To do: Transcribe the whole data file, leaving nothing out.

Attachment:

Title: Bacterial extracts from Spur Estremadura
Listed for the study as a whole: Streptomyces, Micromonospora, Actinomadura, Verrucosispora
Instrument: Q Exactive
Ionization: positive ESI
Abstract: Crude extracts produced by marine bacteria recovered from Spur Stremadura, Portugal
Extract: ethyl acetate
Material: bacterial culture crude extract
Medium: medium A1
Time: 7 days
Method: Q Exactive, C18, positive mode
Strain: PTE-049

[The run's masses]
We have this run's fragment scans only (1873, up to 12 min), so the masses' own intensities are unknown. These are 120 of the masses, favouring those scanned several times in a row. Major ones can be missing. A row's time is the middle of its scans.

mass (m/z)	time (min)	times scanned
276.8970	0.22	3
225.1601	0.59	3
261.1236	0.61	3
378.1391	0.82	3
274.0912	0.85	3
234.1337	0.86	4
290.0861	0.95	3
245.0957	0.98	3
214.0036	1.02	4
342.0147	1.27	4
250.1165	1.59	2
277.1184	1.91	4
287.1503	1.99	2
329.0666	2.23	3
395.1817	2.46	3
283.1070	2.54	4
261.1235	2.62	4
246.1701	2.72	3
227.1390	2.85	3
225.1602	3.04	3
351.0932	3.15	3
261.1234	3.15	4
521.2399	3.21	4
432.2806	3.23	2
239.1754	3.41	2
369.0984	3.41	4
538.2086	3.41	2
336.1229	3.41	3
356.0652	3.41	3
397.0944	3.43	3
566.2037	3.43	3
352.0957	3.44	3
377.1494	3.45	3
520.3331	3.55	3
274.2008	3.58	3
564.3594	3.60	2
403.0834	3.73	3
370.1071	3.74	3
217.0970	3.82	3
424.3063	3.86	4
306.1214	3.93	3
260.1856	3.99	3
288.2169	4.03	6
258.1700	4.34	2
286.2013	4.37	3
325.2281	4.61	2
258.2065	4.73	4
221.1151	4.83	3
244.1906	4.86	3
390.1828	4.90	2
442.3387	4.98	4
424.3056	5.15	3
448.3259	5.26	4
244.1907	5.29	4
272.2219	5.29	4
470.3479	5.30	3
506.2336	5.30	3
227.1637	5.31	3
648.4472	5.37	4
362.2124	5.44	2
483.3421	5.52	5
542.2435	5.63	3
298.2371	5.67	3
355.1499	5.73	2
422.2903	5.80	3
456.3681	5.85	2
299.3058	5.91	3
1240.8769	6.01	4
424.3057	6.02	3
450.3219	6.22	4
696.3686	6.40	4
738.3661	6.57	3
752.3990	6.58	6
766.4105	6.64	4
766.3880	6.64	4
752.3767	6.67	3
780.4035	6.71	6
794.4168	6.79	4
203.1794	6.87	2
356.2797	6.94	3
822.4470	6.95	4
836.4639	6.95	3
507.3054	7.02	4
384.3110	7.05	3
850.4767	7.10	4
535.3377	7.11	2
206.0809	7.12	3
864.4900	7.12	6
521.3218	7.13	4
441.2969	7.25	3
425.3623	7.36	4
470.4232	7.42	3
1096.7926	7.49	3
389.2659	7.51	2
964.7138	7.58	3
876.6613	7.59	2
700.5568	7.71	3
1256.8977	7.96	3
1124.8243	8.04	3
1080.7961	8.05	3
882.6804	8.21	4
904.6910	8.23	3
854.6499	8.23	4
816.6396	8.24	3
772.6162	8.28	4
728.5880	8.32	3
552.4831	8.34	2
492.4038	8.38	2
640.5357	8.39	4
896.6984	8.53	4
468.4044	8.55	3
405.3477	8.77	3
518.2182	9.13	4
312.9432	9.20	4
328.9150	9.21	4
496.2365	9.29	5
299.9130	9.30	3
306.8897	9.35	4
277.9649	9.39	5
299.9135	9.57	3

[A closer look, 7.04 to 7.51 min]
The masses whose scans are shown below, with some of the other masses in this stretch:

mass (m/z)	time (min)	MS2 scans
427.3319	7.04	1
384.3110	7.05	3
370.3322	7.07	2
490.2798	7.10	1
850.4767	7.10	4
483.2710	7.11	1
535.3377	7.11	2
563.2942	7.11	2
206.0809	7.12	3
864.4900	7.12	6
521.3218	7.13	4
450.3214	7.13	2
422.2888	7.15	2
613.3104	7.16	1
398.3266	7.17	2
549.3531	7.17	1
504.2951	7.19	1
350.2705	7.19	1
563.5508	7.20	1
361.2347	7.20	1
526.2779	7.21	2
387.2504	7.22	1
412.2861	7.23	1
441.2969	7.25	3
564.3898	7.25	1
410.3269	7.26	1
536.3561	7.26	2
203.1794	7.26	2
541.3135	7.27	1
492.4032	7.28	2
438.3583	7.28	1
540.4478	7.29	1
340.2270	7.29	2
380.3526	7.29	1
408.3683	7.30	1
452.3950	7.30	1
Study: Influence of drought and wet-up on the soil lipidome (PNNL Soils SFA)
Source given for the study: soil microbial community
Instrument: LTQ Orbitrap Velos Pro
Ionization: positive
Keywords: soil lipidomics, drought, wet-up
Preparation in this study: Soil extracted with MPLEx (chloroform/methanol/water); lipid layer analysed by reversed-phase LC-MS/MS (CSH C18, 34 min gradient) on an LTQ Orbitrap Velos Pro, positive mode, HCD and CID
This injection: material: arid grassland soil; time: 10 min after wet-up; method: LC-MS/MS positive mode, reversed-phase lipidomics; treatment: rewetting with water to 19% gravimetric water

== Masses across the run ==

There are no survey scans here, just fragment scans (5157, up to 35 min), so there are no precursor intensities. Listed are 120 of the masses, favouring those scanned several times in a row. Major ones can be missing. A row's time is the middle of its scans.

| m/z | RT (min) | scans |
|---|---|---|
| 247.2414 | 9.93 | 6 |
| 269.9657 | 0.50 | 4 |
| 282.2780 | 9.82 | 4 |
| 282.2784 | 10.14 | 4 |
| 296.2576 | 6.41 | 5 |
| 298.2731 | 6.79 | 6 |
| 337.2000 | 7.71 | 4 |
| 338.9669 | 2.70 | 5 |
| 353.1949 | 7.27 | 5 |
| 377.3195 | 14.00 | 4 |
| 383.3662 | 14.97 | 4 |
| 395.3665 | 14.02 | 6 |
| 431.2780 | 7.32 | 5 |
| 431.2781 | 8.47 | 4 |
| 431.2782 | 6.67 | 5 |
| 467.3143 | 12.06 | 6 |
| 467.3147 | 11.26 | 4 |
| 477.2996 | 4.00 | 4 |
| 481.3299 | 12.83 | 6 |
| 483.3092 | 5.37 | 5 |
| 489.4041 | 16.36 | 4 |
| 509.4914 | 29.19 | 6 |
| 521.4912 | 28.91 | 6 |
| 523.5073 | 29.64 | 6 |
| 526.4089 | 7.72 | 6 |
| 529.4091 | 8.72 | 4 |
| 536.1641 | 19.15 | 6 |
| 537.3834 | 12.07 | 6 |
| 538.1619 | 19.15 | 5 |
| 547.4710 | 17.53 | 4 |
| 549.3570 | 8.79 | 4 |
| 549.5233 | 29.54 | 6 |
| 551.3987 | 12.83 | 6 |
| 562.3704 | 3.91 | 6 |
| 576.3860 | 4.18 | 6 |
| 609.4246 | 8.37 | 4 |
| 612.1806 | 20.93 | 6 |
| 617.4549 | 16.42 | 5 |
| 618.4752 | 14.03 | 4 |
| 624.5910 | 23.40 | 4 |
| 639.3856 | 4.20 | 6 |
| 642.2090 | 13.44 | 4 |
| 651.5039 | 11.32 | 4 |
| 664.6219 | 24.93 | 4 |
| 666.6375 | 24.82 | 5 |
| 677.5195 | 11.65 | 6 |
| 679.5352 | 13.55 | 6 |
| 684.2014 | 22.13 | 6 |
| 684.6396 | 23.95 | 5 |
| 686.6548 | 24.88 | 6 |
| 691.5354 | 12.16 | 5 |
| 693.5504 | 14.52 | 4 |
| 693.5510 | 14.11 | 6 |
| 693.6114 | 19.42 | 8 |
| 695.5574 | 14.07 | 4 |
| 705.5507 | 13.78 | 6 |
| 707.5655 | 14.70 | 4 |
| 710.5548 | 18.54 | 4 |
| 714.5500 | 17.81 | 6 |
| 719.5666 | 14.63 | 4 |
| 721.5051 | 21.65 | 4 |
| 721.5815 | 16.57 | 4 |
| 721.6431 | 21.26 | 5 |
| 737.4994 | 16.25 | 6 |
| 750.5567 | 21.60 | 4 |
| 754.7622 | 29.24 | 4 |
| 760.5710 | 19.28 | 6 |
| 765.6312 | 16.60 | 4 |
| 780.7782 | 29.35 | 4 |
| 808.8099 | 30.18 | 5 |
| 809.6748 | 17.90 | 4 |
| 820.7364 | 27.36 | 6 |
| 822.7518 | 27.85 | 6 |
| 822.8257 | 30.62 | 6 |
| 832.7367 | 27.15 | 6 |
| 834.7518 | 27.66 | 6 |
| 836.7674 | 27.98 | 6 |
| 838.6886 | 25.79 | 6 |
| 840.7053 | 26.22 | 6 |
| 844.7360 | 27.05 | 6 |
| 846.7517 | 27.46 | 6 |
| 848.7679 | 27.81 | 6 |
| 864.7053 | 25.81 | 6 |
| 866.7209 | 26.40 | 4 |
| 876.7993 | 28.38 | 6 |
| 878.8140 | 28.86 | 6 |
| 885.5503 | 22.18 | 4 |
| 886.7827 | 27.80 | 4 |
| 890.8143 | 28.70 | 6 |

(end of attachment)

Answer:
Title: Bacterial extracts from Spur Estremadura
Listed for the study as a whole: Streptomyces, Micromonospora, Actinomadura, Verrucosispora
Instrument: Q Exactive
Ionization: positive ESI
Abstract: Crude extracts produced by marine bacteria recovered from Spur Stremadura, Portugal
Extract: ethyl acetate
Material: bacterial culture crude extract
Medium: medium A1
Time: 7 days
Method: Q Exactive, C18, positive mode
Strain: PTE-049

[The run's masses]
We have this run's fragment scans only (1873, up to 12 min), so the masses' own intensities are unknown. These are 120 of the masses, favouring those scanned several times in a row. Major ones can be missing. A row's time is the middle of its scans.

mass (m/z)	time (min)	times scanned
276.8970	0.22	3
225.1601	0.59	3
261.1236	0.61	3
378.1391	0.82	3
274.0912	0.85	3
234.1337	0.86	4
290.0861	0.95	3
245.0957	0.98	3
214.0036	1.02	4
342.0147	1.27	4
250.1165	1.59	2
277.1184	1.91	4
287.1503	1.99	2
329.0666	2.23	3
395.1817	2.46	3
283.1070	2.54	4
261.1235	2.62	4
246.1701	2.72	3
227.1390	2.85	3
225.1602	3.04	3
351.0932	3.15	3
261.1234	3.15	4
521.2399	3.21	4
432.2806	3.23	2
239.1754	3.41	2
369.0984	3.41	4
538.2086	3.41	2
336.1229	3.41	3
356.0652	3.41	3
397.0944	3.43	3
566.2037	3.43	3
352.0957	3.44	3
377.1494	3.45	3
520.3331	3.55	3
274.2008	3.58	3
564.3594	3.60	2
403.0834	3.73	3
370.1071	3.74	3
217.0970	3.82	3
424.3063	3.86	4
306.1214	3.93	3
260.1856	3.99	3
288.2169	4.03	6
258.1700	4.34	2
286.2013	4.37	3
325.2281	4.61	2
258.2065	4.73	4
221.1151	4.83	3
244.1906	4.86	3
390.1828	4.90	2
442.3387	4.98	4
424.3056	5.15	3
448.3259	5.26	4
244.1907	5.29	4
272.2219	5.29	4
470.3479	5.30	3
506.2336	5.30	3
227.1637	5.31	3
648.4472	5.37	4
362.2124	5.44	2
483.3421	5.52	5
542.2435	5.63	3
298.2371	5.67	3
355.1499	5.73	2
422.2903	5.80	3
456.3681	5.85	2
299.3058	5.91	3
1240.8769	6.01	4
424.3057	6.02	3
450.3219	6.22	4
696.3686	6.40	4
738.3661	6.57	3
752.3990	6.58	6
766.4105	6.64	4
766.3880	6.64	4
752.3767	6.67	3
780.4035	6.71	6
794.4168	6.79	4
203.1794	6.87	2
356.2797	6.94	3
822.4470	6.95	4
836.4639	6.95	3
507.3054	7.02	4
384.3110	7.05	3
850.4767	7.10	4
535.3377	7.11	2
206.0809	7.12	3
864.4900	7.12	6
521.3218	7.13	4
441.2969	7.25	3
425.3623	7.36	4
470.4232	7.42	3
1096.7926	7.49	3
389.2659	7.51	2
964.7138	7.58	3
876.6613	7.59	2
700.5568	7.71	3
1256.8977	7.96	3
1124.8243	8.04	3
1080.7961	8.05	3
882.6804	8.21	4
904.6910	8.23	3
854.6499	8.23	4
816.6396	8.24	3
772.6162	8.28	4
728.5880	8.32	3
552.4831	8.34	2
492.4038	8.38	2
640.5357	8.39	4
896.6984	8.53	4
468.4044	8.55	3
405.3477	8.77	3
518.2182	9.13	4
312.9432	9.20	4
328.9150	9.21	4
496.2365	9.29	5
299.9130	9.30	3
306.8897	9.35	4
277.9649	9.39	5
299.9135	9.57	3

[A closer look, 7.04 to 7.51 min]
The masses whose scans are shown below, with some of the other masses in this stretch:

mass (m/z)	time (min)	MS2 scans
427.3319	7.04	1
384.3110	7.05	3
370.3322	7.07	2
490.2798	7.10	1
850.4767	7.10	4
483.2710	7.11	1
535.3377	7.11	2
563.2942	7.11	2
206.0809	7.12	3
864.4900	7.12	6
521.3218	7.13	4
450.3214	7.13	2
422.2888	7.15	2
613.3104	7.16	1
398.3266	7.17	2
549.3531	7.17	1
504.2951	7.19	1
350.2705	7.19	1
563.5508	7.20	1
361.2347	7.20	1
526.2779	7.21	2
387.2504	7.22	1
412.2861	7.23	1
441.2969	7.25	3
564.3898	7.25	1
410.3269	7.26	1
536.3561	7.26	2
203.1794	7.26	2
541.3135	7.27	1
492.4032	7.28	2
438.3583	7.28	1
540.4478	7.29	1
340.2270	7.29	2
380.3526	7.29	1
408.3683	7.30	1
452.3950	7.30	1
Study: Influence of drought and wet-up on the soil lipidome (PNNL Soils SFA)
Source given for the study: soil microbial community
Instrument: LTQ Orbitrap Velos Pro
Ionization: positive
Keywords: soil lipidomics, drought, wet-up
Preparation in this study: Soil extracted with MPLEx (chloroform/methanol/water); lipid layer analysed by reversed-phase LC-MS/MS (CSH C18, 34 min gradient) on an LTQ Orbitrap Velos Pro, positive mode, HCD and CID
This injection: material: arid grassland soil; time: 10 min after wet-up; method: LC-MS/MS positive mode, reversed-phase lipidomics; treatment: rewetting with water to 19% gravimetric water

== Masses across the run ==

There are no survey scans here, just fragment scans (5157, up to 35 min), so there are no precursor intensities. Listed are 120 of the masses, favouring those scanned several times in a row. Major ones can be missing. A row's time is the middle of its scans.

| m/z | RT (min) | scans |
|---|---|---|
| 247.2414 | 9.93 | 6 |
| 269.9657 | 0.50 | 4 |
| 282.2780 | 9.82 | 4 |
| 282.2784 | 10.14 | 4 |
| 296.2576 | 6.41 | 5 |
| 298.2731 | 6.79 | 6 |
| 337.2000 | 7.71 | 4 |
| 338.9669 | 2.70 | 5 |
| 353.1949 | 7.27 | 5 |
| 377.3195 | 14.00 | 4 |
| 383.3662 | 14.97 | 4 |
| 395.3665 | 14.02 | 6 |
| 431.2780 | 7.32 | 5 |
| 431.2781 | 8.47 | 4 |
| 431.2782 | 6.67 | 5 |
| 467.3143 | 12.06 | 6 |
| 467.3147 | 11.26 | 4 |
| 477.2996 | 4.00 | 4 |
| 481.3299 | 12.83 | 6 |
| 483.3092 | 5.37 | 5 |
| 489.4041 | 16.36 | 4 |
| 509.4914 | 29.19 | 6 |
| 521.4912 | 28.91 | 6 |
| 523.5073 | 29.64 | 6 |
| 526.4089 | 7.72 | 6 |
| 529.4091 | 8.72 | 4 |
| 536.1641 | 19.15 | 6 |
| 537.3834 | 12.07 | 6 |
| 538.1619 | 19.15 | 5 |
| 547.4710 | 17.53 | 4 |
| 549.3570 | 8.79 | 4 |
| 549.5233 | 29.54 | 6 |
| 551.3987 | 12.83 | 6 |
| 562.3704 | 3.91 | 6 |
| 576.3860 | 4.18 | 6 |
| 609.4246 | 8.37 | 4 |
| 612.1806 | 20.93 | 6 |
| 617.4549 | 16.42 | 5 |
| 618.4752 | 14.03 | 4 |
| 624.5910 | 23.40 | 4 |
| 639.3856 | 4.20 | 6 |
| 642.2090 | 13.44 | 4 |
| 651.5039 | 11.32 | 4 |
| 664.6219 | 24.93 | 4 |
| 666.6375 | 24.82 | 5 |
| 677.5195 | 11.65 | 6 |
| 679.5352 | 13.55 | 6 |
| 684.2014 | 22.13 | 6 |
| 684.6396 | 23.95 | 5 |
| 686.6548 | 24.88 | 6 |
| 691.5354 | 12.16 | 5 |
| 693.5504 | 14.52 | 4 |
| 693.5510 | 14.11 | 6 |
| 693.6114 | 19.42 | 8 |
| 695.5574 | 14.07 | 4 |
| 705.5507 | 13.78 | 6 |
| 707.5655 | 14.70 | 4 |
| 710.5548 | 18.54 | 4 |
| 714.5500 | 17.81 | 6 |
| 719.5666 | 14.63 | 4 |
| 721.5051 | 21.65 | 4 |
| 721.5815 | 16.57 | 4 |
| 721.6431 | 21.26 | 5 |
| 737.4994 | 16.25 | 6 |
| 750.5567 | 21.60 | 4 |
| 754.7622 | 29.24 | 4 |
| 760.5710 | 19.28 | 6 |
| 765.6312 | 16.60 | 4 |
| 780.7782 | 29.35 | 4 |
| 808.8099 | 30.18 | 5 |
| 809.6748 | 17.90 | 4 |
| 820.7364 | 27.36 | 6 |
| 822.7518 | 27.85 | 6 |
| 822.8257 | 30.62 | 6 |
| 832.7367 | 27.15 | 6 |
| 834.7518 | 27.66 | 6 |
| 836.7674 | 27.98 | 6 |
| 838.6886 | 25.79 | 6 |
| 840.7053 | 26.22 | 6 |
| 844.7360 | 27.05 | 6 |
| 846.7517 | 27.46 | 6 |
| 848.7679 | 27.81 | 6 |
| 864.7053 | 25.81 | 6 |
| 866.7209 | 26.40 | 4 |
| 876.7993 | 28.38 | 6 |
| 878.8140 | 28.86 | 6 |
| 885.5503 | 22.18 | 4 |
| 886.7827 | 27.80 | 4 |
| 890.8143 | 28.70 | 6 |